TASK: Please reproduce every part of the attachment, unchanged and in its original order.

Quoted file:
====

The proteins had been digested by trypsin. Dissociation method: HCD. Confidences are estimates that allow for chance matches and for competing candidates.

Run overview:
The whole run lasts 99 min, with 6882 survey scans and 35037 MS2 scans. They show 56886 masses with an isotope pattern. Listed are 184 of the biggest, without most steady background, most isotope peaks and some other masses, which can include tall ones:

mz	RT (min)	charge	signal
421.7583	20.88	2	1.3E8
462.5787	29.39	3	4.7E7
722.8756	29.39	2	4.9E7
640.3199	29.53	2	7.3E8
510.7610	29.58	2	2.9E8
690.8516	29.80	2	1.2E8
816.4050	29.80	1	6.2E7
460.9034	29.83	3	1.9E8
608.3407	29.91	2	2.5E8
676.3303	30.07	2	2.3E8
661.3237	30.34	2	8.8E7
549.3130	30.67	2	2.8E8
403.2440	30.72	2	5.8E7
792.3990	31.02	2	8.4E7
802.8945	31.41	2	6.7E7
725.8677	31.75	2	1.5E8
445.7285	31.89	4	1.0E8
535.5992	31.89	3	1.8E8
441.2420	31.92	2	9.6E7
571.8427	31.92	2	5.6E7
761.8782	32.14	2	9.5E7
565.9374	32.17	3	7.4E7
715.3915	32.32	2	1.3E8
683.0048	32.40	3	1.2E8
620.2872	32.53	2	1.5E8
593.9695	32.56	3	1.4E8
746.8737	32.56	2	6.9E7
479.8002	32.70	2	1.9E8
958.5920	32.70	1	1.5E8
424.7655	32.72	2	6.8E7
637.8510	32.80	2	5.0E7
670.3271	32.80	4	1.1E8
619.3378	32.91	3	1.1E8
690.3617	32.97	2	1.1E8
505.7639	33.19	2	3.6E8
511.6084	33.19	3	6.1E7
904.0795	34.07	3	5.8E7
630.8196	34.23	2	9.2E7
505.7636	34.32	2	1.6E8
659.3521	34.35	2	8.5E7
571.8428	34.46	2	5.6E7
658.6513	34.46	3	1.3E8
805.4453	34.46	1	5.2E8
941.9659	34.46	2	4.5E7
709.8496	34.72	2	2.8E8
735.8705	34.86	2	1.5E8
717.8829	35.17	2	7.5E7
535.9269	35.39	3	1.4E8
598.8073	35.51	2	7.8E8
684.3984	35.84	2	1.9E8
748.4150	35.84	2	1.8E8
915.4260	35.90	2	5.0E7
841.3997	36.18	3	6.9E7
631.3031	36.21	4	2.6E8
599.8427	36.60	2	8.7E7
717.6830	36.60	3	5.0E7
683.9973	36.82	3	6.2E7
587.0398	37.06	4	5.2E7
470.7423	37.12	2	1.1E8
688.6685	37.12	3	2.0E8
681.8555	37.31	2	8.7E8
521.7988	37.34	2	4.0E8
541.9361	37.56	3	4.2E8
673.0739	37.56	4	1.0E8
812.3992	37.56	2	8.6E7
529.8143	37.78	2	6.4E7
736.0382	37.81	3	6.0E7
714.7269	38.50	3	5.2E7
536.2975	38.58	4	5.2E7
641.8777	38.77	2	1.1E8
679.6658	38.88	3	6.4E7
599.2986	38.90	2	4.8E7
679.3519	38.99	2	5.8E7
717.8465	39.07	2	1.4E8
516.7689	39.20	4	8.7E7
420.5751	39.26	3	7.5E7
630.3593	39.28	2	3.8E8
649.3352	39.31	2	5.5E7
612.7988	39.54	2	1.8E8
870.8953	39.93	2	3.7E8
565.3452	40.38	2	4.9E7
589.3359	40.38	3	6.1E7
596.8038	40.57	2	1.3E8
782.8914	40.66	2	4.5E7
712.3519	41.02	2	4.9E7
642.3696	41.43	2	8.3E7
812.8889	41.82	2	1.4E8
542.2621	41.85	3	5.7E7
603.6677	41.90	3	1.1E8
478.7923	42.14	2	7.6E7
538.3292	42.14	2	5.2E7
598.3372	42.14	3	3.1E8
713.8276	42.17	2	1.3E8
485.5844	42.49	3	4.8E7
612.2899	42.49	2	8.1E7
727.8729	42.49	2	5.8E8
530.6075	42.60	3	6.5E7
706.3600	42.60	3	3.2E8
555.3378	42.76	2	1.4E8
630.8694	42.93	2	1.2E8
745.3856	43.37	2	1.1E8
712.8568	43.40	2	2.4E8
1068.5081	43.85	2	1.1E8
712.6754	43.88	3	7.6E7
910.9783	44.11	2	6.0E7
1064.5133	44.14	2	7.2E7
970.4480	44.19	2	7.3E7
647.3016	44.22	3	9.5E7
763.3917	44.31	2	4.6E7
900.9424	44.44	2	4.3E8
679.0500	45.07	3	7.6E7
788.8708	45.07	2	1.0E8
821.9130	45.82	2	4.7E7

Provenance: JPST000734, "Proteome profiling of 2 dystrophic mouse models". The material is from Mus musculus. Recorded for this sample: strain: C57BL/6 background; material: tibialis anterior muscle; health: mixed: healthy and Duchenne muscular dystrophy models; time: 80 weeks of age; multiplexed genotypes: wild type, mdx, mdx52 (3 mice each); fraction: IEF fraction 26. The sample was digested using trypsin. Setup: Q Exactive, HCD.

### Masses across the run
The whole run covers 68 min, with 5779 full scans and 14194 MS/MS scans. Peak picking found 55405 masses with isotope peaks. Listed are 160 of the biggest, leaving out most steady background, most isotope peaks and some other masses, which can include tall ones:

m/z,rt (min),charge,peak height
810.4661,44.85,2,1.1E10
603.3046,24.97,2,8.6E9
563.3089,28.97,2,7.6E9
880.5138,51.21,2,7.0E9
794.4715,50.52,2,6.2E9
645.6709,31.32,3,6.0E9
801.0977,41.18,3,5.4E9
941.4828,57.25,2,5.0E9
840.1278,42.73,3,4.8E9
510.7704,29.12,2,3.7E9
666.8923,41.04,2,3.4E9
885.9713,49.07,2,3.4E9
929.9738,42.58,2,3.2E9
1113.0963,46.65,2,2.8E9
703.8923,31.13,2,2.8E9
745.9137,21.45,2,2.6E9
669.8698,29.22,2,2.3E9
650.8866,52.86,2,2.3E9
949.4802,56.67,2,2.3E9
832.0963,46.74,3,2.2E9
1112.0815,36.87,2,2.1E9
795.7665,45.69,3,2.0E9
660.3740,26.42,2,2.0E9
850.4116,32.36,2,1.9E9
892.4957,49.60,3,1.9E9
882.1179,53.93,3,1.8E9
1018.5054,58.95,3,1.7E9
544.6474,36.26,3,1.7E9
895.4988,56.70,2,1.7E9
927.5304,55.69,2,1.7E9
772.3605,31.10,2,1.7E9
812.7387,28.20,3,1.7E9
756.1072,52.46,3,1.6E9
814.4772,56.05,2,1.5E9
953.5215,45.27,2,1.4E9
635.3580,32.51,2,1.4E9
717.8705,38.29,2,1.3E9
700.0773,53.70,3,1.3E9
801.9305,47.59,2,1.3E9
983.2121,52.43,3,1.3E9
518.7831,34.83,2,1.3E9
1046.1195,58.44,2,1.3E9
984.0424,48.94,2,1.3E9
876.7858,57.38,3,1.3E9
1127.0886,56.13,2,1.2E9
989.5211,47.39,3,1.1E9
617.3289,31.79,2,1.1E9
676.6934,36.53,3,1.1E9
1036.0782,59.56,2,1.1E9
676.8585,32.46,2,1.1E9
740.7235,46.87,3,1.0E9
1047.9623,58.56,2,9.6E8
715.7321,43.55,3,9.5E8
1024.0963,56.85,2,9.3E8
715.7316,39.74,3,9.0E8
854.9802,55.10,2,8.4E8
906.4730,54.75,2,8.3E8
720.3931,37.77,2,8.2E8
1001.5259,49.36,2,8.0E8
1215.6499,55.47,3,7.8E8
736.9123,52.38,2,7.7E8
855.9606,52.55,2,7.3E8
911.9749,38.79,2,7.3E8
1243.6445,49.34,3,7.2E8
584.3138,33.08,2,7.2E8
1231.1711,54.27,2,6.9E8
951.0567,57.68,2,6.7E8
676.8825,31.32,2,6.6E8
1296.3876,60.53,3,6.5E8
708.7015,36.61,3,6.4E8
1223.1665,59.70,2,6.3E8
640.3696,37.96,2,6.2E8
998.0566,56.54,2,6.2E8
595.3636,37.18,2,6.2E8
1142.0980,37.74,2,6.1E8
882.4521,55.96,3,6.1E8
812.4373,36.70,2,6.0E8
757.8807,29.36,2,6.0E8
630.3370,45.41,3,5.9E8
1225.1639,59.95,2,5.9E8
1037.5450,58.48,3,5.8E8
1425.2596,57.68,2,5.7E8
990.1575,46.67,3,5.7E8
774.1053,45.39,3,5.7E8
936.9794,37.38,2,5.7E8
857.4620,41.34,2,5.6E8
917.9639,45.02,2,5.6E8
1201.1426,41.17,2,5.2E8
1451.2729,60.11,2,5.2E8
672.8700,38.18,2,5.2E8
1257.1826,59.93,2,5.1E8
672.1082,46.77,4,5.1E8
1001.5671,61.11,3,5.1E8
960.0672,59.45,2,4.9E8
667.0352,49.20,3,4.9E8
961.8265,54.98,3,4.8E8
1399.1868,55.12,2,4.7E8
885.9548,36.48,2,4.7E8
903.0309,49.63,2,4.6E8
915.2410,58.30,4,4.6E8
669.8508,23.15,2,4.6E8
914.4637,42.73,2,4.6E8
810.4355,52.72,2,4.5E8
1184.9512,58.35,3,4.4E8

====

The proteins had been digested by trypsin. Dissociation method: HCD. Confidences are estimates that allow for chance matches and for competing candidates.

Run overview:
The whole run lasts 99 min, with 6882 survey scans and 35037 MS2 scans. They show 56886 masses with an isotope pattern. Listed are 184 of the biggest, without most steady background, most isotope peaks and some other masses, which can include tall ones:

mz	RT (min)	charge	signal
421.7583	20.88	2	1.3E8
462.5787	29.39	3	4.7E7
722.8756	29.39	2	4.9E7
640.3199	29.53	2	7.3E8
510.7610	29.58	2	2.9E8
690.8516	29.80	2	1.2E8
816.4050	29.80	1	6.2E7
460.9034	29.83	3	1.9E8
608.3407	29.91	2	2.5E8
676.3303	30.07	2	2.3E8
661.3237	30.34	2	8.8E7
549.3130	30.67	2	2.8E8
403.2440	30.72	2	5.8E7
792.3990	31.02	2	8.4E7
802.8945	31.41	2	6.7E7
725.8677	31.75	2	1.5E8
445.7285	31.89	4	1.0E8
535.5992	31.89	3	1.8E8
441.2420	31.92	2	9.6E7
571.8427	31.92	2	5.6E7
761.8782	32.14	2	9.5E7
565.9374	32.17	3	7.4E7
715.3915	32.32	2	1.3E8
683.0048	32.40	3	1.2E8
620.2872	32.53	2	1.5E8
593.9695	32.56	3	1.4E8
746.8737	32.56	2	6.9E7
479.8002	32.70	2	1.9E8
958.5920	32.70	1	1.5E8
424.7655	32.72	2	6.8E7
637.8510	32.80	2	5.0E7
670.3271	32.80	4	1.1E8
619.3378	32.91	3	1.1E8
690.3617	32.97	2	1.1E8
505.7639	33.19	2	3.6E8
511.6084	33.19	3	6.1E7
904.0795	34.07	3	5.8E7
630.8196	34.23	2	9.2E7
505.7636	34.32	2	1.6E8
659.3521	34.35	2	8.5E7
571.8428	34.46	2	5.6E7
658.6513	34.46	3	1.3E8
805.4453	34.46	1	5.2E8
941.9659	34.46	2	4.5E7
709.8496	34.72	2	2.8E8
735.8705	34.86	2	1.5E8
717.8829	35.17	2	7.5E7
535.9269	35.39	3	1.4E8
598.8073	35.51	2	7.8E8
684.3984	35.84	2	1.9E8
748.4150	35.84	2	1.8E8
915.4260	35.90	2	5.0E7
841.3997	36.18	3	6.9E7
631.3031	36.21	4	2.6E8
599.8427	36.60	2	8.7E7
717.6830	36.60	3	5.0E7
683.9973	36.82	3	6.2E7
587.0398	37.06	4	5.2E7
470.7423	37.12	2	1.1E8
688.6685	37.12	3	2.0E8
681.8555	37.31	2	8.7E8
521.7988	37.34	2	4.0E8
541.9361	37.56	3	4.2E8
673.0739	37.56	4	1.0E8
812.3992	37.56	2	8.6E7
529.8143	37.78	2	6.4E7
736.0382	37.81	3	6.0E7
714.7269	38.50	3	5.2E7
536.2975	38.58	4	5.2E7
641.8777	38.77	2	1.1E8
679.6658	38.88	3	6.4E7
599.2986	38.90	2	4.8E7
679.3519	38.99	2	5.8E7
717.8465	39.07	2	1.4E8
516.7689	39.20	4	8.7E7
420.5751	39.26	3	7.5E7
630.3593	39.28	2	3.8E8
649.3352	39.31	2	5.5E7
612.7988	39.54	2	1.8E8
870.8953	39.93	2	3.7E8
565.3452	40.38	2	4.9E7
589.3359	40.38	3	6.1E7
596.8038	40.57	2	1.3E8
782.8914	40.66	2	4.5E7
712.3519	41.02	2	4.9E7
642.3696	41.43	2	8.3E7
812.8889	41.82	2	1.4E8
542.2621	41.85	3	5.7E7
603.6677	41.90	3	1.1E8
478.7923	42.14	2	7.6E7
538.3292	42.14	2	5.2E7
598.3372	42.14	3	3.1E8
713.8276	42.17	2	1.3E8
485.5844	42.49	3	4.8E7
612.2899	42.49	2	8.1E7
727.8729	42.49	2	5.8E8
530.6075	42.60	3	6.5E7
706.3600	42.60	3	3.2E8
555.3378	42.76	2	1.4E8
630.8694	42.93	2	1.2E8
745.3856	43.37	2	1.1E8
712.8568	43.40	2	2.4E8
1068.5081	43.85	2	1.1E8
712.6754	43.88	3	7.6E7
910.9783	44.11	2	6.0E7
1064.5133	44.14	2	7.2E7
970.4480	44.19	2	7.3E7
647.3016	44.22	3	9.5E7
763.3917	44.31	2	4.6E7
900.9424	44.44	2	4.3E8
679.0500	45.07	3	7.6E7
788.8708	45.07	2	1.0E8
821.9130	45.82	2	4.7E7

Provenance: JPST000734, "Proteome profiling of 2 dystrophic mouse models". The material is from Mus musculus. Recorded for this sample: strain: C57BL/6 background; material: tibialis anterior muscle; health: mixed: healthy and Duchenne muscular dystrophy models; time: 80 weeks of age; multiplexed genotypes: wild type, mdx, mdx52 (3 mice each); fraction: IEF fraction 26. The sample was digested using trypsin. Setup: Q Exactive, HCD.

### Masses across the run
The whole run covers 68 min, with 5779 full scans and 14194 MS/MS scans. Peak picking found 55405 masses with isotope peaks. Listed are 160 of the biggest, leaving out most steady background, most isotope peaks and some other masses, which can include tall ones:

m/z,rt (min),charge,peak height
810.4661,44.85,2,1.1E10
603.3046,24.97,2,8.6E9
563.3089,28.97,2,7.6E9
880.5138,51.21,2,7.0E9
794.4715,50.52,2,6.2E9
645.6709,31.32,3,6.0E9
801.0977,41.18,3,5.4E9
941.4828,57.25,2,5.0E9
840.1278,42.73,3,4.8E9
510.7704,29.12,2,3.7E9
666.8923,41.04,2,3.4E9
885.9713,49.07,2,3.4E9
929.9738,42.58,2,3.2E9
1113.0963,46.65,2,2.8E9
703.8923,31.13,2,2.8E9
745.9137,21.45,2,2.6E9
669.8698,29.22,2,2.3E9
650.8866,52.86,2,2.3E9
949.4802,56.67,2,2.3E9
832.0963,46.74,3,2.2E9
1112.0815,36.87,2,2.1E9
795.7665,45.69,3,2.0E9
660.3740,26.42,2,2.0E9
850.4116,32.36,2,1.9E9
892.4957,49.60,3,1.9E9
882.1179,53.93,3,1.8E9
1018.5054,58.95,3,1.7E9
544.6474,36.26,3,1.7E9
895.4988,56.70,2,1.7E9
927.5304,55.69,2,1.7E9
772.3605,31.10,2,1.7E9
812.7387,28.20,3,1.7E9
756.1072,52.46,3,1.6E9
814.4772,56.05,2,1.5E9
953.5215,45.27,2,1.4E9
635.3580,32.51,2,1.4E9
717.8705,38.29,2,1.3E9
700.0773,53.70,3,1.3E9
801.9305,47.59,2,1.3E9
983.2121,52.43,3,1.3E9
518.7831,34.83,2,1.3E9
1046.1195,58.44,2,1.3E9
984.0424,48.94,2,1.3E9
876.7858,57.38,3,1.3E9
1127.0886,56.13,2,1.2E9
989.5211,47.39,3,1.1E9
617.3289,31.79,2,1.1E9
676.6934,36.53,3,1.1E9
1036.0782,59.56,2,1.1E9
676.8585,32.46,2,1.1E9
740.7235,46.87,3,1.0E9
1047.9623,58.56,2,9.6E8
715.7321,43.55,3,9.5E8
1024.0963,56.85,2,9.3E8
715.7316,39.74,3,9.0E8
854.9802,55.10,2,8.4E8
906.4730,54.75,2,8.3E8
720.3931,37.77,2,8.2E8
1001.5259,49.36,2,8.0E8
1215.6499,55.47,3,7.8E8
736.9123,52.38,2,7.7E8
855.9606,52.55,2,7.3E8
911.9749,38.79,2,7.3E8
1243.6445,49.34,3,7.2E8
584.3138,33.08,2,7.2E8
1231.1711,54.27,2,6.9E8
951.0567,57.68,2,6.7E8
676.8825,31.32,2,6.6E8
1296.3876,60.53,3,6.5E8
708.7015,36.61,3,6.4E8
1223.1665,59.70,2,6.3E8
640.3696,37.96,2,6.2E8
998.0566,56.54,2,6.2E8
595.3636,37.18,2,6.2E8
1142.0980,37.74,2,6.1E8
882.4521,55.96,3,6.1E8
812.4373,36.70,2,6.0E8
757.8807,29.36,2,6.0E8
630.3370,45.41,3,5.9E8
1225.1639,59.95,2,5.9E8
1037.5450,58.48,3,5.8E8
1425.2596,57.68,2,5.7E8
990.1575,46.67,3,5.7E8
774.1053,45.39,3,5.7E8
936.9794,37.38,2,5.7E8
857.4620,41.34,2,5.6E8
917.9639,45.02,2,5.6E8
1201.1426,41.17,2,5.2E8
1451.2729,60.11,2,5.2E8
672.8700,38.18,2,5.2E8
1257.1826,59.93,2,5.1E8
672.1082,46.77,4,5.1E8
1001.5671,61.11,3,5.1E8
960.0672,59.45,2,4.9E8
667.0352,49.20,3,4.9E8
961.8265,54.98,3,4.8E8
1399.1868,55.12,2,4.7E8
885.9548,36.48,2,4.7E8
903.0309,49.63,2,4.6E8
915.2410,58.30,4,4.6E8
669.8508,23.15,2,4.6E8
914.4637,42.73,2,4.6E8
810.4355,52.72,2,4.5E8
1184.9512,58.35,3,4.4E8